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Fifteen-year-old Oliver Tate has two big ambitions: to save his parents' marriage via carefully plotted intervention and to lose his virginity before his next birthday. Worried that his mom is having an affair with New Age weirdo Graham, Oliver monitors his parents' sex life by charting the dimmer switch in their bedroom. He also forges suggestive love letters from his mom to dad.
For more about Submarine and the Submarine Blu-ray release, see Submarine Blu-ray Review published by Michael Reuben on October 4, 2011 where this Blu-ray release scored 3.5 out of 5.
Starring: Noah Taylor, Paddy Considine, Craig Roberts, Yasmin Paige, Sally Hawkins
Director: Richard Ayoade
» See full cast & crew
Submarine Blu-ray Review
Irony Is Overrated
Reviewed by Michael Reuben, October 4, 2011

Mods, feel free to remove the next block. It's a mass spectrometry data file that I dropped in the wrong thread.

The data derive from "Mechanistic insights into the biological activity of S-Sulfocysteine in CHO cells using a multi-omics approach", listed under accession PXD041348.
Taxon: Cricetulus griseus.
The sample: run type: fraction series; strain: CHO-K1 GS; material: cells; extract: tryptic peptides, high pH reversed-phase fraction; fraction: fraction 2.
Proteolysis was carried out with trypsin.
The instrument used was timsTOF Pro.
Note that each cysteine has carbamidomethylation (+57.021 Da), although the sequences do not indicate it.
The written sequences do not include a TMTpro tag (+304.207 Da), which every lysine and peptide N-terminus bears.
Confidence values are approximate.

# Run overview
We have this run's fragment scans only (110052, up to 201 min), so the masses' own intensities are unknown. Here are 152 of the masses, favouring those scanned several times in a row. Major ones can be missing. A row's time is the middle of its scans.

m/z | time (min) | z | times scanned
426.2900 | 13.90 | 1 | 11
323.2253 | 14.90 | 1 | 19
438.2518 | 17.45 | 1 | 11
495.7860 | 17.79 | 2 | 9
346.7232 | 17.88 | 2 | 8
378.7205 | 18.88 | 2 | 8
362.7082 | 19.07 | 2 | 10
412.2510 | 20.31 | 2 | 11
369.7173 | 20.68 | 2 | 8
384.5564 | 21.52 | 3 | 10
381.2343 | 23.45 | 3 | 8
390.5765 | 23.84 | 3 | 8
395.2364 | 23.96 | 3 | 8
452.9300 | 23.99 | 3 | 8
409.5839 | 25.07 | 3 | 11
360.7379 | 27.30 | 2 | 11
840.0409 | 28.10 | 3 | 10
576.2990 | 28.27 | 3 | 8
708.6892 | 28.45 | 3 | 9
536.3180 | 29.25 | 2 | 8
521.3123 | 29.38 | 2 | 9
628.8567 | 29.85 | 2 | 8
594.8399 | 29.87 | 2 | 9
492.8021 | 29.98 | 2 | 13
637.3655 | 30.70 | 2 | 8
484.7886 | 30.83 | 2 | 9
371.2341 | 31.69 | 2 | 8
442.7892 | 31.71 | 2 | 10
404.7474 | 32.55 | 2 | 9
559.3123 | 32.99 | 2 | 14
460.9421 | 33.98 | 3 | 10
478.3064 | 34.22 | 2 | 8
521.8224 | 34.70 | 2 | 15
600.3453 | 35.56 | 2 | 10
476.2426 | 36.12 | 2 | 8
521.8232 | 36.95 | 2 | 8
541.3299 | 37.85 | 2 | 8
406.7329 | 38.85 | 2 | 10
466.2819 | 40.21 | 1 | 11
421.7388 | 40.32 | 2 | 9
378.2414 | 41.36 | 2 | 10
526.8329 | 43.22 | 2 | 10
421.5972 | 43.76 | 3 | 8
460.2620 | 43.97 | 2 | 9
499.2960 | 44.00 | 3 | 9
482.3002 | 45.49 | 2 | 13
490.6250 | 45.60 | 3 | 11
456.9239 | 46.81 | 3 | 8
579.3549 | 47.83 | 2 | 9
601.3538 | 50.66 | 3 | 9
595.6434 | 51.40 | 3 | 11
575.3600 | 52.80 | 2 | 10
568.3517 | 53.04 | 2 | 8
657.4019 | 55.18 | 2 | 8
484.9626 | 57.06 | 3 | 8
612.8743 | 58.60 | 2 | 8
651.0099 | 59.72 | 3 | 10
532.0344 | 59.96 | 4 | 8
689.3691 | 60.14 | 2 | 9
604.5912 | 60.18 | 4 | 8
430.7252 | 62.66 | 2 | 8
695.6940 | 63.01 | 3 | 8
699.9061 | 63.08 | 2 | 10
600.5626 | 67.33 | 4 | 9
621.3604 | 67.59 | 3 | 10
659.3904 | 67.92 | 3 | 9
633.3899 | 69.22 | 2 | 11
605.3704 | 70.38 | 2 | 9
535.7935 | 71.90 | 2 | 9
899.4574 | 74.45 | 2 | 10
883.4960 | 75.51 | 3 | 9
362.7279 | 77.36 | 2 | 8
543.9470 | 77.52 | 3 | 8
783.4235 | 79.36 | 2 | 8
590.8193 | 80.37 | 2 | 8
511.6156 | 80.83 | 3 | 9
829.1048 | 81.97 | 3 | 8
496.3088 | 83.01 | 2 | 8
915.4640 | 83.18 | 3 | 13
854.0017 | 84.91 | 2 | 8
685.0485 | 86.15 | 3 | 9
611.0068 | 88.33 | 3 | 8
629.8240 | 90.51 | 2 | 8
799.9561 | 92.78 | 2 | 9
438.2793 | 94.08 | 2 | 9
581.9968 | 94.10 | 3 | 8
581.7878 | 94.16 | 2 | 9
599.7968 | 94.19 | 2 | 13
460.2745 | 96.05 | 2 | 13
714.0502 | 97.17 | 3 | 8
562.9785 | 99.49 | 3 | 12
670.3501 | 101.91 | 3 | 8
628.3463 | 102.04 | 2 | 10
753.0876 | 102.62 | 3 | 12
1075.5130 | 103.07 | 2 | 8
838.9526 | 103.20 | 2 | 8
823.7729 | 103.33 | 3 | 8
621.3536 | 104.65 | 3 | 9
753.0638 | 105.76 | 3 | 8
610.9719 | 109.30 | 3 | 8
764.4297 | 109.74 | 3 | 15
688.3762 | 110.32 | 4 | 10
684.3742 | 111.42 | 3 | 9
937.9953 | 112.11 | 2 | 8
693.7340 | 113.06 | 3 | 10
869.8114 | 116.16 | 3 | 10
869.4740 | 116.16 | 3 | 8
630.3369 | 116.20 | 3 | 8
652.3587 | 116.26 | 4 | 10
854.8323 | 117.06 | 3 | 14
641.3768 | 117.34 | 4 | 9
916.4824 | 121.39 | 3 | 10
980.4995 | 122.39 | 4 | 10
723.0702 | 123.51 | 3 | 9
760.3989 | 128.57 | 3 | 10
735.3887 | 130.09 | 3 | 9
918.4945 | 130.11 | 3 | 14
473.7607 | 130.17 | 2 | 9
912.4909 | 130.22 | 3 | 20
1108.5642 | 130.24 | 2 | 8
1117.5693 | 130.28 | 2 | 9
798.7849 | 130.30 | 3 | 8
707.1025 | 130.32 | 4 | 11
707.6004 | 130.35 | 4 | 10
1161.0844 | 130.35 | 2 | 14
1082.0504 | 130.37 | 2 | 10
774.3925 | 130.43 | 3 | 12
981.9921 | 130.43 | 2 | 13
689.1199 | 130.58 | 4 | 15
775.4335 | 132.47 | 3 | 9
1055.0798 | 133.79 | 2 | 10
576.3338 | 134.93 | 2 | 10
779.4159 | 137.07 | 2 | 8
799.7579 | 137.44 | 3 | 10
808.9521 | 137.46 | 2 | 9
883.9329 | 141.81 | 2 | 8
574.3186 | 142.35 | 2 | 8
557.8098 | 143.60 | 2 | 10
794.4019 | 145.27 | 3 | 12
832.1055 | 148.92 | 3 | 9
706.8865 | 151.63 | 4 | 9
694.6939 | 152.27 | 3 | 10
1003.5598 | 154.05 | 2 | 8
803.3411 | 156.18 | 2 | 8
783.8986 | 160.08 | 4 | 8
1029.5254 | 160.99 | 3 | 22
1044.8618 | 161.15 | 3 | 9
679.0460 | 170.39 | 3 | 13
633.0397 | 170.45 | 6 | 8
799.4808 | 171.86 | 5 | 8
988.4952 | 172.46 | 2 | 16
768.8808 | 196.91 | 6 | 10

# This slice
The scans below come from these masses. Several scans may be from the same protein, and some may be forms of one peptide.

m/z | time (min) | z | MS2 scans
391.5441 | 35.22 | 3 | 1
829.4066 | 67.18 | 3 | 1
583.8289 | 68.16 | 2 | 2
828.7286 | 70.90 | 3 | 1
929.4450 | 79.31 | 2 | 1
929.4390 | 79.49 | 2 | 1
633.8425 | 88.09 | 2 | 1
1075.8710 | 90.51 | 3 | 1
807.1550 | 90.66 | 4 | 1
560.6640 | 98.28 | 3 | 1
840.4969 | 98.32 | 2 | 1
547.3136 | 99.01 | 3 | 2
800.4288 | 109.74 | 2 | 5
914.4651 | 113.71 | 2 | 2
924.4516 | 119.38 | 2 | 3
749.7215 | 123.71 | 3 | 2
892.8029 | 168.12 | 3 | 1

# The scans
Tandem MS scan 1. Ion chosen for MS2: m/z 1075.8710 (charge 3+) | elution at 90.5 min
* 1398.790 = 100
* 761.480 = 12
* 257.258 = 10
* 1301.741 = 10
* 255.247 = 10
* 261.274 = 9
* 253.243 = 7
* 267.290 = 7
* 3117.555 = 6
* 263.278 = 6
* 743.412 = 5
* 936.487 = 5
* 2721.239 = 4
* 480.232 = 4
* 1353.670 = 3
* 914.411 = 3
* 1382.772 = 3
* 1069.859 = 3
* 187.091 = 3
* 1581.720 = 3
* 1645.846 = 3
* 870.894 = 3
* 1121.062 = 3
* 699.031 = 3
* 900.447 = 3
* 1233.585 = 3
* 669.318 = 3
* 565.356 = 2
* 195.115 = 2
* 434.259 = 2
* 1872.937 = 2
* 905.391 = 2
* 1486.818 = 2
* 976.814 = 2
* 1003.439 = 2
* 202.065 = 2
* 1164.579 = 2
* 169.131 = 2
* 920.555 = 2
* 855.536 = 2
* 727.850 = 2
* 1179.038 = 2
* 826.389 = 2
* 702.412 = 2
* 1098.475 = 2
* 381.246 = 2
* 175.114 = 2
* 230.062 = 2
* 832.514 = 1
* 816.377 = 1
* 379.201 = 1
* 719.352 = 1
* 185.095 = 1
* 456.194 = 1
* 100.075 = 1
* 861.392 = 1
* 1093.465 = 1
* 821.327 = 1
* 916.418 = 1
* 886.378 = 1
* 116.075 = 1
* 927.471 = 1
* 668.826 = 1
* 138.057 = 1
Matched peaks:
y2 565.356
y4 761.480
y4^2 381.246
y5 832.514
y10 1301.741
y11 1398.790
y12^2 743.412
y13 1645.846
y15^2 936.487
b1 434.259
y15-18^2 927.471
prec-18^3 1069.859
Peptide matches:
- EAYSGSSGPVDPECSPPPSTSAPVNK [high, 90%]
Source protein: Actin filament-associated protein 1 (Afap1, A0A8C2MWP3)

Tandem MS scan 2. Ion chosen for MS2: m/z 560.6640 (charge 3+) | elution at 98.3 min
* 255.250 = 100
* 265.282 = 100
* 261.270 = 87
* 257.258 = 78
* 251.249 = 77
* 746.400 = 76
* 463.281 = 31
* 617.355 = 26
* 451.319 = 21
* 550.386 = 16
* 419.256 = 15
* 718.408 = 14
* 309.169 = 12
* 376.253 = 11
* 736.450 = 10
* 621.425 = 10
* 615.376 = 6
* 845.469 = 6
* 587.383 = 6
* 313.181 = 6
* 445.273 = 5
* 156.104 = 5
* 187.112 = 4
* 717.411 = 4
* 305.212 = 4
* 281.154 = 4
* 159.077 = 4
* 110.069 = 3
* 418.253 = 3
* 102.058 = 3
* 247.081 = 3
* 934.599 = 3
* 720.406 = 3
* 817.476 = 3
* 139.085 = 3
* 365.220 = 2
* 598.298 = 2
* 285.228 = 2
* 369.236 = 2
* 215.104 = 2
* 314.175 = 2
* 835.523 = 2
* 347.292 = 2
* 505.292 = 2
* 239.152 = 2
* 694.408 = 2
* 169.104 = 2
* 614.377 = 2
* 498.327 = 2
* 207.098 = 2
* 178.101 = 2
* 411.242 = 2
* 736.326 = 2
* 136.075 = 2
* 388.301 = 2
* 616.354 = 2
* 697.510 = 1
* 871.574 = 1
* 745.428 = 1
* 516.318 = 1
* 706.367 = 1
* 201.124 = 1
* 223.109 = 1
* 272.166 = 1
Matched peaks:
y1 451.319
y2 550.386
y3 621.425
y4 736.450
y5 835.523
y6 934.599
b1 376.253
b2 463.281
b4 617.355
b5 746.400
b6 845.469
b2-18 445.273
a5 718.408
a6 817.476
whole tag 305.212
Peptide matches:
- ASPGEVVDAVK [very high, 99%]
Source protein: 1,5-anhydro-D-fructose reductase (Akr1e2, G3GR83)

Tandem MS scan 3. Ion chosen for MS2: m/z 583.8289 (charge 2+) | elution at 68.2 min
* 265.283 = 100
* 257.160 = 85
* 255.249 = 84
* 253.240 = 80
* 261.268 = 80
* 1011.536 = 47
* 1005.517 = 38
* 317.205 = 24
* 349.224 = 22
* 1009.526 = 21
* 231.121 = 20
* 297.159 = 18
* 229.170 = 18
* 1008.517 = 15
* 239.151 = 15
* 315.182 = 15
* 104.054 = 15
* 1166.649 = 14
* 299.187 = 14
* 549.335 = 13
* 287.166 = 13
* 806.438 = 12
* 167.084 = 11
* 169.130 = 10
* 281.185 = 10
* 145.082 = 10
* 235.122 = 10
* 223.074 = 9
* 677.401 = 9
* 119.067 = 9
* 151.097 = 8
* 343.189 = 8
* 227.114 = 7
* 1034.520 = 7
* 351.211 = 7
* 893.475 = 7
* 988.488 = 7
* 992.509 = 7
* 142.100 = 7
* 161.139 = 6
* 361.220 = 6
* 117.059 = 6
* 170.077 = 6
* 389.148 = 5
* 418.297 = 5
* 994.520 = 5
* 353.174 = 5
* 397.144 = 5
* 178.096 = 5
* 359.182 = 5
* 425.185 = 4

Submarine opens with a mock letter from Oliver (Craig Roberts) to his American audience that, among other things, thanks us for not invading Wales. I haven't been able to determine whether this opening appeared in the U.K. version, but it seems unlikely. Then again, a British audience might have enjoyed the irony, because they haven't invaded Wales either. (Or they might get ideas. You never know.) But if this addition was another of the Weinstein Company's marketing gimmicks after they picked up the film for U.S. distribution, then it was unfortunate, because it sets the wrong opening tone. Despite the desperate irony with which Oliver narrates the film (and which was used in the trailer to make it sound like a comedy), he's a sad kid, and not a very nice one. And the story that follows the letter may amuse at times, but it rarely provokes laughter. Oliver is the son of a depressive marine biologist, Lloyd Tate (Noah Taylor), and a brittle government employee, Jill (Sally Hawkins, who re-teamed with Roberts as mother and son in Jane Eyre). It's an increasingly distant marriage that Oliver monitors with concern, especially after a new neighbor moves in, Graham Purvis (Paddy Considine), who just happens to have been a high school crush of Jill's. Oliver's attention to his parents' lack of sexual chemistry is probably a side effect of his own raging hormones, which have locked onto a classmate, Jordana Bevan (Yasmin Paige), a girl who seems as hypnotic and mysterious to Oliver as an alien. In reality, Jordana is as much a kid as Oliver, and that becomes clear as the story unfolds, but Paige is wonderful at portraying the false maturity that some teenage girls are able to affect when they discover the power it gives them over boys. Unfortunately, Oliver's route to winning Jordana's favor involves joining the mainstream crowd of bullies who have targeted a fat girl, Zoe Preece (Lily McCann), and he does things he wouldn't otherwise do (and can't undo). In the short term, it's worth it. In later life? Who knows. Just as things are progressing with Jordana, the Graham Purvis situation becomes serious. The name "Purvis" is no doubt carefully chosen (just drop off the last syllable). Paddy Considine has played a wide assortment of roles, from the struggling immigrant father of In America to the religious fanatic of My Summer of Love to the phlegmatic police investigator of Red Riding: 1980. His Graham Purvis is one of those tricky performances balanced on an edge, in this case between comic and repugnant. Purvis is a self-help guru operating out of a brightly painted van adorned with his image. He gives classes and sells videotapes, and his method has something to do with colors and aura, but mostly it's about persuading susceptible women to have sex with him while he bellows and flings his mullet back and forth (like a ninja, in Oliver's eyes). He's enough of an exhibitionist to put on a show for the neighborhood with his current girlfriend, Kim-Lin (Gemma Chan), but he's clearly always on the prowl for someone new. After spending several evenings with Lloyd and Jill, his sights are set. And Oliver has to do . . . something. Submarine changes tone radically at this point, because the whole device of Oliver narrating his life and maintaining an ironic distance fits well with high school, but falls apart when his home life is threatened. Indeed, just as Oliver isn't prepared for the onslaught of real feeling that Graham Purvis' encroachment unleashes, the film doesn't develop a sufficiently effective technique to convey these feelings, and the narrative goes slack. We watch Oliver sabotage his budding relationship with Jordana, because he's so preoccupied with his home life. The presentation of these events is neither as lively as their bizarre courtship, nor is it moving. It's as if the film has settled into the same "down in the dumps" funk that routinely afflicts Oliver's dad, and while that may be a legitimate feeling to portray onscreen, you can't do so by replicating it in the viewer. I give away nothing by disclosing that Oliver does eventually drive off Graham Purvis. He accomplishes the job by doing what teenagers do best: making a mess, thereby instantly becoming the focus of his parents' attention (because they really do care about him). For someone like Purvis, it's easier to move on, because there are plenty of women, and Jill Tate is nothing special to him. Then Oliver has to return to high school and pick up the pieces of his adolescent existence, including dealing with the inconvenient fact of Jordana's new boyfriend and the burden of Too Much Information about his parents' sexual issues. By that point, though, Oliver's real predicament has finally come into focus. It isn't Jordana Brewster or Graham Purvis, whose names are the titles of the film's first and second "parts". It's the problem hinted at in Oliver's opening words: